Cash to spend to fight climate change? Laurie Goering, Thomson Reuters Foundation’s Climate Change Editor, gives some ideas on how best to spend your money.
In January, the World Economic Forum put climate change and related risks at the top of its long-term threat list, displacing old worries from cyberattacks to economic instability.
Then a small virus outbreak in a Chinese market roared into a global pandemic that has taken more than 400,000 lives, flattened economies and swept away the illusion that any country — even the richest — is adequately prepared for the unexpected.
We’ve learned some hard lessons that apply to climate change risks too, among them that we’re all more vulnerable than we thought and our systems aren’t nearly resilient enough to respond to large-scale threats.
As a tiny virus forces us to reconsider everything about the way we live and do business, there’s an opportunity to think big about what we want life to look like afterward, and prepare now for the next looming global threat: climate change.
Philanthropic spending on climate change has been slowly growing in recent years, as more individuals, foundations, businesses, and charities recognize the risks and opportunities around it. But the prominent rise of a global climate protest movement last year — and a surge in climate-related disasters — have recently helped spur some big donations, including a US$ 10 billion commitment from Amazon’s Jeff Bezos in February, as well as a decision by the Bill and Melinda Gates Foundation to include climate change as one of its key issues.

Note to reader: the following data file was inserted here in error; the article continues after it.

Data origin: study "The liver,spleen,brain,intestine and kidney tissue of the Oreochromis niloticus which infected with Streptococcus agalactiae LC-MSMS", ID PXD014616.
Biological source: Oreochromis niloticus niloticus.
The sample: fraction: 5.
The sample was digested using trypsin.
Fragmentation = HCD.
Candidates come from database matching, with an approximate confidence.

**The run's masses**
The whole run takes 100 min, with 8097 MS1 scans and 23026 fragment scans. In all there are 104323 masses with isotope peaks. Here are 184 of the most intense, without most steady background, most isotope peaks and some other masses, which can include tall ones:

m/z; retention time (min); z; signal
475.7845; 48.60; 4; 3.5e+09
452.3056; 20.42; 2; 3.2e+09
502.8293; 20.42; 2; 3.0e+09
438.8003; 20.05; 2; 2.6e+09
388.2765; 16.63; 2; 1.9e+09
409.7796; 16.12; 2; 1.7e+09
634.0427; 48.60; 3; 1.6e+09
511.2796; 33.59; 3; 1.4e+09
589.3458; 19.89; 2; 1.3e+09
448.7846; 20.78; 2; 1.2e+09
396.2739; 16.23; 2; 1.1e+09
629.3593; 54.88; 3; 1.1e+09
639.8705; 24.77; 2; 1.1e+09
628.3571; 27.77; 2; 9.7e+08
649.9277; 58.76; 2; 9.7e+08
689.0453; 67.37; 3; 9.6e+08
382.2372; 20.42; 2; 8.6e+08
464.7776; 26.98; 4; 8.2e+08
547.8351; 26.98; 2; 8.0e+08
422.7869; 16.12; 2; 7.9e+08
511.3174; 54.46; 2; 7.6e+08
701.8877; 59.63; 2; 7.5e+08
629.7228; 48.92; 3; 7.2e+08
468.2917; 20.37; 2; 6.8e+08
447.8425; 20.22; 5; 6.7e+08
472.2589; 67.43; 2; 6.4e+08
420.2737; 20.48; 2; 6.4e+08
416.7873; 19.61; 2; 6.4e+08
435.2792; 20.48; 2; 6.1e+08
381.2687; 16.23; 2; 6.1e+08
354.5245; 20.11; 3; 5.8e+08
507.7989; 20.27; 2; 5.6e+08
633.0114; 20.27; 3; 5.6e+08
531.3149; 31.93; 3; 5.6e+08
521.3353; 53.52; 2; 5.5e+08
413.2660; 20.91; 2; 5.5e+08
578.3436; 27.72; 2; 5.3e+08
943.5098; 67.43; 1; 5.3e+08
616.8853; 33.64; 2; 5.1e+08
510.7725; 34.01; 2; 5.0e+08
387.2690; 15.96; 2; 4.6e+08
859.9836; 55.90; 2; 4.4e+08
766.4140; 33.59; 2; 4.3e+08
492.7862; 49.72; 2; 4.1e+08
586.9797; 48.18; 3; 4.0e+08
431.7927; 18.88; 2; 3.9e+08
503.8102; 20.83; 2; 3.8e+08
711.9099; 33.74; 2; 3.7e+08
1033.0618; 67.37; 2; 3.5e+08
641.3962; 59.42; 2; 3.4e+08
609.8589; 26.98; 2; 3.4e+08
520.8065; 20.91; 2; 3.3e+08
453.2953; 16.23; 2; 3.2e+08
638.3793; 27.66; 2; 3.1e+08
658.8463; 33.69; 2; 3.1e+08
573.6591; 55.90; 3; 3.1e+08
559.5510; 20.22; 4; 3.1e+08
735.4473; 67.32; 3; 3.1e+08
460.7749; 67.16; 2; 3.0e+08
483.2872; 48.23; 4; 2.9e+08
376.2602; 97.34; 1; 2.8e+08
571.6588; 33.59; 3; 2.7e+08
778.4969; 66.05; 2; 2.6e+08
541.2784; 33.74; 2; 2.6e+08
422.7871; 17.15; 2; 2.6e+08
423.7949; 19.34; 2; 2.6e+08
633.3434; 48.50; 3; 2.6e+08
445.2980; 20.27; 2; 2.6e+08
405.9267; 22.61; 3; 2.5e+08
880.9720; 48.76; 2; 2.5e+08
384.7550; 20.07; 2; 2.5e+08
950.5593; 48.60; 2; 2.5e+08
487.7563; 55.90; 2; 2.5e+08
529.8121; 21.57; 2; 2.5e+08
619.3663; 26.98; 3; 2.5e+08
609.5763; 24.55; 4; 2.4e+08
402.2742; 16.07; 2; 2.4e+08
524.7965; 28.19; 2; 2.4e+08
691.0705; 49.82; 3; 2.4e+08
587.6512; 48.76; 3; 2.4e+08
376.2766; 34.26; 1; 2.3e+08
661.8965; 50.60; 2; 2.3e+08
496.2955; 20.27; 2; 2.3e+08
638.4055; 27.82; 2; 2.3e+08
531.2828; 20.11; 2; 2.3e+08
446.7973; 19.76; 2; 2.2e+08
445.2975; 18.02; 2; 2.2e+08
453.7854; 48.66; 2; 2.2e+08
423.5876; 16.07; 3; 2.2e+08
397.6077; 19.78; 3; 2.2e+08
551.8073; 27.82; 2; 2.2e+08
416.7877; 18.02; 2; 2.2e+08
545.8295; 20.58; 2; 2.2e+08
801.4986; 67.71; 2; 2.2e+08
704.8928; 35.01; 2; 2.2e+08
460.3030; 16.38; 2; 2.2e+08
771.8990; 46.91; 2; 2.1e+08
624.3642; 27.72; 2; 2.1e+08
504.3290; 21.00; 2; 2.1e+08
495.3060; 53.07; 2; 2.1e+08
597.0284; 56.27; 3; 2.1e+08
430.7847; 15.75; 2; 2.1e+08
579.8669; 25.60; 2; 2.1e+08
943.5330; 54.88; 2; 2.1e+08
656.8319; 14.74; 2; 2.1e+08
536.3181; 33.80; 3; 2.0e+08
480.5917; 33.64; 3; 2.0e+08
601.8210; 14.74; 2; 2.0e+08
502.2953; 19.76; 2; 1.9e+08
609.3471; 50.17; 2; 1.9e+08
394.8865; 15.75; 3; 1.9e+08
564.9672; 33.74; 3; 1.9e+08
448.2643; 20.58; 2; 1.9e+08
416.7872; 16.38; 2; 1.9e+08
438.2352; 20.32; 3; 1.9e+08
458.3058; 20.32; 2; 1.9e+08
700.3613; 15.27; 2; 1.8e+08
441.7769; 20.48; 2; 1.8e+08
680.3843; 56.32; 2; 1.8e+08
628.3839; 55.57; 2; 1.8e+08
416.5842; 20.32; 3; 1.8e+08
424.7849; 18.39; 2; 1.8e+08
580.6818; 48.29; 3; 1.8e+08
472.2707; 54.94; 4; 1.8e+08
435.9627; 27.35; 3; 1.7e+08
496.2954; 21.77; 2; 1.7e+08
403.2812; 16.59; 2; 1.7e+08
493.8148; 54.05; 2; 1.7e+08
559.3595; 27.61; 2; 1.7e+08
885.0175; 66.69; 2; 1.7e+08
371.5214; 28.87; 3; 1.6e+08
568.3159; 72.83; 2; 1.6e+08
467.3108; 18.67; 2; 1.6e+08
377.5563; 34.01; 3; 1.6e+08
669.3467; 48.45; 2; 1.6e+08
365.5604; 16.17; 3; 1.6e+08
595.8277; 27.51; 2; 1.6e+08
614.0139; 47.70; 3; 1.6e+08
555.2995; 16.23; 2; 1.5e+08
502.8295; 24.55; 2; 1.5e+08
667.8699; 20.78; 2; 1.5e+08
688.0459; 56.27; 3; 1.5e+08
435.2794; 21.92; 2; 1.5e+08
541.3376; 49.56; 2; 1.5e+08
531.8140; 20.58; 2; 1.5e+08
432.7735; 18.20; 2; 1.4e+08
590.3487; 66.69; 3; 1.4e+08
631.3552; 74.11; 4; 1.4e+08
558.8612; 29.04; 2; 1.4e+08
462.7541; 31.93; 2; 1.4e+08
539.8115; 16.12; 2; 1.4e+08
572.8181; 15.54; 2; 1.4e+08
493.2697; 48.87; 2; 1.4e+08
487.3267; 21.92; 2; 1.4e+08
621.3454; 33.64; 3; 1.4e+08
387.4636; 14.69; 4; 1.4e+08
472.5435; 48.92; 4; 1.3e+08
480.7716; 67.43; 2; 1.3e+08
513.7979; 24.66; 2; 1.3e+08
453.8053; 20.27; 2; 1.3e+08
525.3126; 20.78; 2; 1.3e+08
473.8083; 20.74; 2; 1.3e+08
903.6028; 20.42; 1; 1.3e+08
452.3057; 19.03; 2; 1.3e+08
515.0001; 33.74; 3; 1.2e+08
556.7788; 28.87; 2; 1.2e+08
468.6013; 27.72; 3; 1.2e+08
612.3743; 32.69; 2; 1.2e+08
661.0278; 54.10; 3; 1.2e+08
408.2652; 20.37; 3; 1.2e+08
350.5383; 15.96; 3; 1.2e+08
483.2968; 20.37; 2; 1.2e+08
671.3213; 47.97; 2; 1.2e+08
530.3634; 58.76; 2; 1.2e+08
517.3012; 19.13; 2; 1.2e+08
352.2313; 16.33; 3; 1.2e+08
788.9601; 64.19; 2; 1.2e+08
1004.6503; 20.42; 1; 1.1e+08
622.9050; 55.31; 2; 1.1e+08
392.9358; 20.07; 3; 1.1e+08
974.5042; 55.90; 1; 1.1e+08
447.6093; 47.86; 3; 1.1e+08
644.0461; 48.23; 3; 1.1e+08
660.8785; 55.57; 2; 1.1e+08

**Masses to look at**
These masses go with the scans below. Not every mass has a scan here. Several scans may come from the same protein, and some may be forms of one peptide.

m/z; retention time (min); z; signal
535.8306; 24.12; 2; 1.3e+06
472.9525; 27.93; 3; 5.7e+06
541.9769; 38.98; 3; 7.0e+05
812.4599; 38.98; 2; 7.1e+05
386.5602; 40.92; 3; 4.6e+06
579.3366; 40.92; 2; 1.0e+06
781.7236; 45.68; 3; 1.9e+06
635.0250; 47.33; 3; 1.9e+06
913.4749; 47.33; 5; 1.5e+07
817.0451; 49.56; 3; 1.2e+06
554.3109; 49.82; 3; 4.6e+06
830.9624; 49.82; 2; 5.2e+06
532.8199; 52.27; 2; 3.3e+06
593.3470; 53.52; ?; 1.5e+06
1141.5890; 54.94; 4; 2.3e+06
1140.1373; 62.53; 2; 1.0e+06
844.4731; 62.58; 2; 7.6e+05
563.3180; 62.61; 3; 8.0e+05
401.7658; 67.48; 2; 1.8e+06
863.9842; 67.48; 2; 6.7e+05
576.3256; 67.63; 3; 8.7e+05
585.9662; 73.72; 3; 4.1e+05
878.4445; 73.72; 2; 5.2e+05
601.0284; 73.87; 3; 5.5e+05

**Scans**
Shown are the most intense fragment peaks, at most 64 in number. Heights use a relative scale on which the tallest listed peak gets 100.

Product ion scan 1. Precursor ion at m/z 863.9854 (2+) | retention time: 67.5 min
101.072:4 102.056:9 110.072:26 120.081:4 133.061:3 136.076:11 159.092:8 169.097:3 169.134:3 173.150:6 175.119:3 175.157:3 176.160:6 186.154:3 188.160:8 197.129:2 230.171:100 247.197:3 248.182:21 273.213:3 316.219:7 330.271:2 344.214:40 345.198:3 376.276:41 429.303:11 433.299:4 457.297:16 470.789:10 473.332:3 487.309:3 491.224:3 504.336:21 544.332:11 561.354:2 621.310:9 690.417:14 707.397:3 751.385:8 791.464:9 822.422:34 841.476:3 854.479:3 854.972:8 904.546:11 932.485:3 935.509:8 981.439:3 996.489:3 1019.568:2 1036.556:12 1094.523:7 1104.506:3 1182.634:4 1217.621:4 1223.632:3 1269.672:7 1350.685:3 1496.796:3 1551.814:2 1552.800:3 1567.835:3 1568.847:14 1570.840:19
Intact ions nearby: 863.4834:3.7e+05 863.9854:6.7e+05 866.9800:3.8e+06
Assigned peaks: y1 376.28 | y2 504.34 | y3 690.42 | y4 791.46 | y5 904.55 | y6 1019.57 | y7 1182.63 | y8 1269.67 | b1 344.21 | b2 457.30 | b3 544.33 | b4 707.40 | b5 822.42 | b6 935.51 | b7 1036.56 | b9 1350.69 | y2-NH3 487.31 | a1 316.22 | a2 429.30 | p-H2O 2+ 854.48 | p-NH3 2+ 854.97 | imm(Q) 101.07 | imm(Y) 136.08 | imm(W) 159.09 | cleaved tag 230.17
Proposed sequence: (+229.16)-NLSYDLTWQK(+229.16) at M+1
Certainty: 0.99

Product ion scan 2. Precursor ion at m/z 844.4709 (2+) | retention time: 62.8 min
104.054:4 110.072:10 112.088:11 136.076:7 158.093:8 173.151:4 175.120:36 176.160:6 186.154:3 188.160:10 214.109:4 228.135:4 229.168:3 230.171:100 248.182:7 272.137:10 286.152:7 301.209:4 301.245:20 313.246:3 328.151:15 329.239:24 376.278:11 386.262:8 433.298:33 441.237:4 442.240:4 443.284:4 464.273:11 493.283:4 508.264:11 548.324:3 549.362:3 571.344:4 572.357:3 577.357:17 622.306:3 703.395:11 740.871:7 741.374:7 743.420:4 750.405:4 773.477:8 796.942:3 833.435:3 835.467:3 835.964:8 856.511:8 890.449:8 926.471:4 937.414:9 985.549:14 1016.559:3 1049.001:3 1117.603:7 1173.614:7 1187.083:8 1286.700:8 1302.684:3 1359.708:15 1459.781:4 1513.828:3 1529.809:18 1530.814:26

Where would money, well-spent, make a difference in fighting climate change? We asked 10 of the world’s leading climate change thinkers for their top ideas:
Since its COVID-19 lockdown began and its traffic jams dried up, New Delhi has seen its black, smog-choked skies turn blue. What would it take to keep them clean? Ambitious clean public transport systems, said Sunita Narain, director of the Delhi-based Centre for Science and Environment.
“I’m talking about reinventing mobility at a scale we’ve never seen before, connecting the hinterlands to the main cities,” she said. Government spending on COVID-19 economic recovery, combined with other investment, could drive “a new kind of mobility” that could make life better for everyone and slash climate-changing emissions.
In fast-growing sub-Saharan Africa, where cities such as
Lagos and Kinshasa face being overwhelmed by migrants as farmers succumb to more extreme weather, smart money could go into building climate-resilient secondary cities prepared for growth and migration, said Maarten van Aalst, a climate scientist and head of the Red Cross Red Crescent Climate Centre.
Right now, with new arrivals flooding into slums without adequate water, sewers, transport or green spaces, “we are basically constructing the risks for a devastating future,” he said.
But spending to create cities with well-insulated dense housing, clean transport that allows people to get to work, new kinds of climate-smart jobs and green spaces to curb surging heatwaves could save lives, and demonstrate that climate-smart development is possible, he said.
Electric cars are on their way to becoming the norm — but it wasn’t traditional carmakers that started the trend.